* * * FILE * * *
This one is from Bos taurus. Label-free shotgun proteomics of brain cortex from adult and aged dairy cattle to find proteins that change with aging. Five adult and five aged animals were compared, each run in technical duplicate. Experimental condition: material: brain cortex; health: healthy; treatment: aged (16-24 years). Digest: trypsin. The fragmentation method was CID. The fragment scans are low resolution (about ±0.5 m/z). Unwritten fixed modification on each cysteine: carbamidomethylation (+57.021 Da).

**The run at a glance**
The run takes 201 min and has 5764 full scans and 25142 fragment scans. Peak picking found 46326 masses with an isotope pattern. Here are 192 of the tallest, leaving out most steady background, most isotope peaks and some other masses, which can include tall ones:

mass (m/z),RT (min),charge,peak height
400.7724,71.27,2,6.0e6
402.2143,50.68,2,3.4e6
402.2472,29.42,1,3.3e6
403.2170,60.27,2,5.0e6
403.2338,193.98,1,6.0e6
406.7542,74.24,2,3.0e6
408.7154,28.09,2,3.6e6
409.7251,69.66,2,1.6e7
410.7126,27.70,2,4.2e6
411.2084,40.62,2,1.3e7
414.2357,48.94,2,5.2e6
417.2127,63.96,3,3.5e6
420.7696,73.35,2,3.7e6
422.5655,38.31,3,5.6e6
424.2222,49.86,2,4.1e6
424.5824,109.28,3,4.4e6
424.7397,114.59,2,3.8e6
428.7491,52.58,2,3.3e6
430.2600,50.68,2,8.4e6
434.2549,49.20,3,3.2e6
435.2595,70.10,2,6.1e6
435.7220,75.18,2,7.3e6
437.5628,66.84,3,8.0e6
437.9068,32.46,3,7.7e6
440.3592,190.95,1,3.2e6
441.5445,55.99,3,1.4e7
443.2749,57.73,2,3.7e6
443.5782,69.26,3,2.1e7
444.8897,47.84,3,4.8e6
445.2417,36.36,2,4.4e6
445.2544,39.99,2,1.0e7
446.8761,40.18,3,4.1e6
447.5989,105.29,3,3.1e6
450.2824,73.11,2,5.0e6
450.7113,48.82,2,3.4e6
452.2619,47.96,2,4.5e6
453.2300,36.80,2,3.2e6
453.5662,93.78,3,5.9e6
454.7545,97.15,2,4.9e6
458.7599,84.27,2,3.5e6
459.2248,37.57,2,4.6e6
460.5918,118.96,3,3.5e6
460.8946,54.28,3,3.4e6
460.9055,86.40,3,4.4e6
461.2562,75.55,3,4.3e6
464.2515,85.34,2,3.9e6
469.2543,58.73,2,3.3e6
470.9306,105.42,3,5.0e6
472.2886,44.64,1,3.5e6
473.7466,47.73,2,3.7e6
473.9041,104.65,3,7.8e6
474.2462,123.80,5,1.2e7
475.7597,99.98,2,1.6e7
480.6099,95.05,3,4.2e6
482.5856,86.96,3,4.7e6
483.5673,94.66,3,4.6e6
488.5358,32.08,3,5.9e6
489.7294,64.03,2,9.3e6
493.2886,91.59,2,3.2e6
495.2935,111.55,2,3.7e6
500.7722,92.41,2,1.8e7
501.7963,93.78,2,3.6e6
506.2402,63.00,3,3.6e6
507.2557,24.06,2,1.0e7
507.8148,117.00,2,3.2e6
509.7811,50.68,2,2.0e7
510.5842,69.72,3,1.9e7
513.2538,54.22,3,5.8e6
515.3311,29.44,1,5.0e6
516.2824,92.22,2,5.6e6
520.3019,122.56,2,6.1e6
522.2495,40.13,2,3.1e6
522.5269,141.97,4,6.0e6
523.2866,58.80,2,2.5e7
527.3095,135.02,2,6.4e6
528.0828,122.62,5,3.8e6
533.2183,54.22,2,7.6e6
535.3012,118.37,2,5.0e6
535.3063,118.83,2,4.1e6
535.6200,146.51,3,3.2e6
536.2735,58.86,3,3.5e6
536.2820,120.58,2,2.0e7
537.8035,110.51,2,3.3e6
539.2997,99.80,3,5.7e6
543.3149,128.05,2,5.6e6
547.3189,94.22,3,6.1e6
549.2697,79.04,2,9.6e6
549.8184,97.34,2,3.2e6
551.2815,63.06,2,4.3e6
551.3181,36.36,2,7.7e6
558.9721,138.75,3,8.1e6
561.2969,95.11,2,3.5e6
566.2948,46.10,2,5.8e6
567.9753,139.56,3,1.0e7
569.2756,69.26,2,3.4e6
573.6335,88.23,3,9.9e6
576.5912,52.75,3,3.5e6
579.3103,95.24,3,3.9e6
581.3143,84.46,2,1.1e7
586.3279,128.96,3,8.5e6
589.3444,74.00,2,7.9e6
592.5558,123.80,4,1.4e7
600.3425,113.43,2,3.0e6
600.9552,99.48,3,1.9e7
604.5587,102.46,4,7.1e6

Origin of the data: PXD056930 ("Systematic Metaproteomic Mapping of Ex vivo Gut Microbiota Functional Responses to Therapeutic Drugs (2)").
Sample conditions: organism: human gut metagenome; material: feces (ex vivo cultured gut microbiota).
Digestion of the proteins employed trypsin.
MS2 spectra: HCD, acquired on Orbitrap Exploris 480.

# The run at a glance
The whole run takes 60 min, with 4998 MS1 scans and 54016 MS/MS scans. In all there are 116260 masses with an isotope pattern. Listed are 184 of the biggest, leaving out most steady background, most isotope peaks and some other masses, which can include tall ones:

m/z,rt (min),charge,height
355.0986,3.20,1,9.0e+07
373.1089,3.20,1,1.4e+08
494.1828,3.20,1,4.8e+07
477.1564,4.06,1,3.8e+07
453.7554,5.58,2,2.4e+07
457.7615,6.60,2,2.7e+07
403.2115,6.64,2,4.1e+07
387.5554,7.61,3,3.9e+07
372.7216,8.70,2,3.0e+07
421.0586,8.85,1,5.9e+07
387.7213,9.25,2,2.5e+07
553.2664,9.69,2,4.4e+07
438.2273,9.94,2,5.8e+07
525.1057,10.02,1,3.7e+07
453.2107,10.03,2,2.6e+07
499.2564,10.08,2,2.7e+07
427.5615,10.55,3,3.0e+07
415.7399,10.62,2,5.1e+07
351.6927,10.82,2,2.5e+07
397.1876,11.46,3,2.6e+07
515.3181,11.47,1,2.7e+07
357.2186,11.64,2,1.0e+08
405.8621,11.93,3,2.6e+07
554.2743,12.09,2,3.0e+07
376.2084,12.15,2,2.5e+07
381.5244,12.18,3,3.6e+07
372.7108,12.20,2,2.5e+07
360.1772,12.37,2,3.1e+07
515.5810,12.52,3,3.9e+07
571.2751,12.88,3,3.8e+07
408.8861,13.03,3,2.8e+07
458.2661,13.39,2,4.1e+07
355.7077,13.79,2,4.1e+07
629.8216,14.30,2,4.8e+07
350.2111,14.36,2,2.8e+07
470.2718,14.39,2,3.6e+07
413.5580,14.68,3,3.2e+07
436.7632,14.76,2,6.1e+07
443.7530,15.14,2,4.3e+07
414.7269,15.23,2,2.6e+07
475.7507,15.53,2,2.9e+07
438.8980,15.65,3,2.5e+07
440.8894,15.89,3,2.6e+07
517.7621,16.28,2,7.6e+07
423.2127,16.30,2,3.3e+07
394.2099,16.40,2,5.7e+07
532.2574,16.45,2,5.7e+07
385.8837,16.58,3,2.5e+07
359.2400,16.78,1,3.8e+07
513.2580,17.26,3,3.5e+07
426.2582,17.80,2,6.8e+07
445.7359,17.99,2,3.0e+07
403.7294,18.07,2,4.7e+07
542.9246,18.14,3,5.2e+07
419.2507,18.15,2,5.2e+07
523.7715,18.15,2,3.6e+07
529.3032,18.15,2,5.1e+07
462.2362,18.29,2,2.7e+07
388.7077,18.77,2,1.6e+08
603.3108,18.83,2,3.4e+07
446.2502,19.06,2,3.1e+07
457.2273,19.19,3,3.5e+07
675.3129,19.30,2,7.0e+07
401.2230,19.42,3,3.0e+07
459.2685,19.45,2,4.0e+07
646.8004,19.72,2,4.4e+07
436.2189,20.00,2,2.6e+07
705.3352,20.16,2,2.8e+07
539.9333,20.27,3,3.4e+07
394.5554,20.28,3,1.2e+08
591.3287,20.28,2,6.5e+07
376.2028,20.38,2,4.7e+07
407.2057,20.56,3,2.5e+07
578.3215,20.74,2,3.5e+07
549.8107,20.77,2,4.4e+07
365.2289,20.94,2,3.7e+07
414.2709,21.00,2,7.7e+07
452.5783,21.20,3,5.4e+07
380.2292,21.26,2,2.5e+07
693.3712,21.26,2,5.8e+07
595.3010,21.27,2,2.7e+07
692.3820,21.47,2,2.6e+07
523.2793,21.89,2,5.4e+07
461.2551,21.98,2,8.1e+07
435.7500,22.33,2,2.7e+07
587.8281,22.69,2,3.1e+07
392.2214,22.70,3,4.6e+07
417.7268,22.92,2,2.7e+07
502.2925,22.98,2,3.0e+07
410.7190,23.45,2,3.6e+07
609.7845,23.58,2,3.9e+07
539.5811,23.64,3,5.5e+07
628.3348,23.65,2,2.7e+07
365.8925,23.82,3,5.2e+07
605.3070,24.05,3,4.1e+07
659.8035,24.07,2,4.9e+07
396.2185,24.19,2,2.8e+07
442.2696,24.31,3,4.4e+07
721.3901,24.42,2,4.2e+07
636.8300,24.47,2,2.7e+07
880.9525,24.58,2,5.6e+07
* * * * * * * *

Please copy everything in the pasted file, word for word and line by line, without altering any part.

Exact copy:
This one is from Bos taurus. Label-free shotgun proteomics of brain cortex from adult and aged dairy cattle to find proteins that change with aging. Five adult and five aged animals were compared, each run in technical duplicate. Experimental condition: material: brain cortex; health: healthy; treatment: aged (16-24 years). Digest: trypsin. The fragmentation method was CID. The fragment scans are low resolution (about ±0.5 m/z). Unwritten fixed modification on each cysteine: carbamidomethylation (+57.021 Da).

**The run at a glance**
The run takes 201 min and has 5764 full scans and 25142 fragment scans. Peak picking found 46326 masses with an isotope pattern. Here are 192 of the tallest, leaving out most steady background, most isotope peaks and some other masses, which can include tall ones:

mass (m/z),RT (min),charge,peak height
400.7724,71.27,2,6.0e6
402.2143,50.68,2,3.4e6
402.2472,29.42,1,3.3e6
403.2170,60.27,2,5.0e6
403.2338,193.98,1,6.0e6
406.7542,74.24,2,3.0e6
408.7154,28.09,2,3.6e6
409.7251,69.66,2,1.6e7
410.7126,27.70,2,4.2e6
411.2084,40.62,2,1.3e7
414.2357,48.94,2,5.2e6
417.2127,63.96,3,3.5e6
420.7696,73.35,2,3.7e6
422.5655,38.31,3,5.6e6
424.2222,49.86,2,4.1e6
424.5824,109.28,3,4.4e6
424.7397,114.59,2,3.8e6
428.7491,52.58,2,3.3e6
430.2600,50.68,2,8.4e6
434.2549,49.20,3,3.2e6
435.2595,70.10,2,6.1e6
435.7220,75.18,2,7.3e6
437.5628,66.84,3,8.0e6
437.9068,32.46,3,7.7e6
440.3592,190.95,1,3.2e6
441.5445,55.99,3,1.4e7
443.2749,57.73,2,3.7e6
443.5782,69.26,3,2.1e7
444.8897,47.84,3,4.8e6
445.2417,36.36,2,4.4e6
445.2544,39.99,2,1.0e7
446.8761,40.18,3,4.1e6
447.5989,105.29,3,3.1e6
450.2824,73.11,2,5.0e6
450.7113,48.82,2,3.4e6
452.2619,47.96,2,4.5e6
453.2300,36.80,2,3.2e6
453.5662,93.78,3,5.9e6
454.7545,97.15,2,4.9e6
458.7599,84.27,2,3.5e6
459.2248,37.57,2,4.6e6
460.5918,118.96,3,3.5e6
460.8946,54.28,3,3.4e6
460.9055,86.40,3,4.4e6
461.2562,75.55,3,4.3e6
464.2515,85.34,2,3.9e6
469.2543,58.73,2,3.3e6
470.9306,105.42,3,5.0e6
472.2886,44.64,1,3.5e6
473.7466,47.73,2,3.7e6
473.9041,104.65,3,7.8e6
474.2462,123.80,5,1.2e7
475.7597,99.98,2,1.6e7
480.6099,95.05,3,4.2e6
482.5856,86.96,3,4.7e6
483.5673,94.66,3,4.6e6
488.5358,32.08,3,5.9e6
489.7294,64.03,2,9.3e6
493.2886,91.59,2,3.2e6
495.2935,111.55,2,3.7e6
500.7722,92.41,2,1.8e7
501.7963,93.78,2,3.6e6
506.2402,63.00,3,3.6e6
507.2557,24.06,2,1.0e7
507.8148,117.00,2,3.2e6
509.7811,50.68,2,2.0e7
510.5842,69.72,3,1.9e7
513.2538,54.22,3,5.8e6
515.3311,29.44,1,5.0e6
516.2824,92.22,2,5.6e6
520.3019,122.56,2,6.1e6
522.2495,40.13,2,3.1e6
522.5269,141.97,4,6.0e6
523.2866,58.80,2,2.5e7
527.3095,135.02,2,6.4e6
528.0828,122.62,5,3.8e6
533.2183,54.22,2,7.6e6
535.3012,118.37,2,5.0e6
535.3063,118.83,2,4.1e6
535.6200,146.51,3,3.2e6
536.2735,58.86,3,3.5e6
536.2820,120.58,2,2.0e7
537.8035,110.51,2,3.3e6
539.2997,99.80,3,5.7e6
543.3149,128.05,2,5.6e6
547.3189,94.22,3,6.1e6
549.2697,79.04,2,9.6e6
549.8184,97.34,2,3.2e6
551.2815,63.06,2,4.3e6
551.3181,36.36,2,7.7e6
558.9721,138.75,3,8.1e6
561.2969,95.11,2,3.5e6
566.2948,46.10,2,5.8e6
567.9753,139.56,3,1.0e7
569.2756,69.26,2,3.4e6
573.6335,88.23,3,9.9e6
576.5912,52.75,3,3.5e6
579.3103,95.24,3,3.9e6
581.3143,84.46,2,1.1e7
586.3279,128.96,3,8.5e6
589.3444,74.00,2,7.9e6
592.5558,123.80,4,1.4e7
600.3425,113.43,2,3.0e6
600.9552,99.48,3,1.9e7
604.5587,102.46,4,7.1e6

Origin of the data: PXD056930 ("Systematic Metaproteomic Mapping of Ex vivo Gut Microbiota Functional Responses to Therapeutic Drugs (2)").
Sample conditions: organism: human gut metagenome; material: feces (ex vivo cultured gut microbiota).
Digestion of the proteins employed trypsin.
MS2 spectra: HCD, acquired on Orbitrap Exploris 480.

# The run at a glance
The whole run takes 60 min, with 4998 MS1 scans and 54016 MS/MS scans. In all there are 116260 masses with an isotope pattern. Listed are 184 of the biggest, leaving out most steady background, most isotope peaks and some other masses, which can include tall ones:

m/z,rt (min),charge,height
355.0986,3.20,1,9.0e+07
373.1089,3.20,1,1.4e+08
494.1828,3.20,1,4.8e+07
477.1564,4.06,1,3.8e+07
453.7554,5.58,2,2.4e+07
457.7615,6.60,2,2.7e+07
403.2115,6.64,2,4.1e+07
387.5554,7.61,3,3.9e+07
372.7216,8.70,2,3.0e+07
421.0586,8.85,1,5.9e+07
387.7213,9.25,2,2.5e+07
553.2664,9.69,2,4.4e+07
438.2273,9.94,2,5.8e+07
525.1057,10.02,1,3.7e+07
453.2107,10.03,2,2.6e+07
499.2564,10.08,2,2.7e+07
427.5615,10.55,3,3.0e+07
415.7399,10.62,2,5.1e+07
351.6927,10.82,2,2.5e+07
397.1876,11.46,3,2.6e+07
515.3181,11.47,1,2.7e+07
357.2186,11.64,2,1.0e+08
405.8621,11.93,3,2.6e+07
554.2743,12.09,2,3.0e+07
376.2084,12.15,2,2.5e+07
381.5244,12.18,3,3.6e+07
372.7108,12.20,2,2.5e+07
360.1772,12.37,2,3.1e+07
515.5810,12.52,3,3.9e+07
571.2751,12.88,3,3.8e+07
408.8861,13.03,3,2.8e+07
458.2661,13.39,2,4.1e+07
355.7077,13.79,2,4.1e+07
629.8216,14.30,2,4.8e+07
350.2111,14.36,2,2.8e+07
470.2718,14.39,2,3.6e+07
413.5580,14.68,3,3.2e+07
436.7632,14.76,2,6.1e+07
443.7530,15.14,2,4.3e+07
414.7269,15.23,2,2.6e+07
475.7507,15.53,2,2.9e+07
438.8980,15.65,3,2.5e+07
440.8894,15.89,3,2.6e+07
517.7621,16.28,2,7.6e+07
423.2127,16.30,2,3.3e+07
394.2099,16.40,2,5.7e+07
532.2574,16.45,2,5.7e+07
385.8837,16.58,3,2.5e+07
359.2400,16.78,1,3.8e+07
513.2580,17.26,3,3.5e+07
426.2582,17.80,2,6.8e+07
445.7359,17.99,2,3.0e+07
403.7294,18.07,2,4.7e+07
542.9246,18.14,3,5.2e+07
419.2507,18.15,2,5.2e+07
523.7715,18.15,2,3.6e+07
529.3032,18.15,2,5.1e+07
462.2362,18.29,2,2.7e+07
388.7077,18.77,2,1.6e+08
603.3108,18.83,2,3.4e+07
446.2502,19.06,2,3.1e+07
457.2273,19.19,3,3.5e+07
675.3129,19.30,2,7.0e+07
401.2230,19.42,3,3.0e+07
459.2685,19.45,2,4.0e+07
646.8004,19.72,2,4.4e+07
436.2189,20.00,2,2.6e+07
705.3352,20.16,2,2.8e+07
539.9333,20.27,3,3.4e+07
394.5554,20.28,3,1.2e+08
591.3287,20.28,2,6.5e+07
376.2028,20.38,2,4.7e+07
407.2057,20.56,3,2.5e+07
578.3215,20.74,2,3.5e+07
549.8107,20.77,2,4.4e+07
365.2289,20.94,2,3.7e+07
414.2709,21.00,2,7.7e+07
452.5783,21.20,3,5.4e+07
380.2292,21.26,2,2.5e+07
693.3712,21.26,2,5.8e+07
595.3010,21.27,2,2.7e+07
692.3820,21.47,2,2.6e+07
523.2793,21.89,2,5.4e+07
461.2551,21.98,2,8.1e+07
435.7500,22.33,2,2.7e+07
587.8281,22.69,2,3.1e+07
392.2214,22.70,3,4.6e+07
417.7268,22.92,2,2.7e+07
502.2925,22.98,2,3.0e+07
410.7190,23.45,2,3.6e+07
609.7845,23.58,2,3.9e+07
539.5811,23.64,3,5.5e+07
628.3348,23.65,2,2.7e+07
365.8925,23.82,3,5.2e+07
605.3070,24.05,3,4.1e+07
659.8035,24.07,2,4.9e+07
396.2185,24.19,2,2.8e+07
442.2696,24.31,3,4.4e+07
721.3901,24.42,2,4.2e+07
636.8300,24.47,2,2.7e+07
880.9525,24.58,2,5.6e+07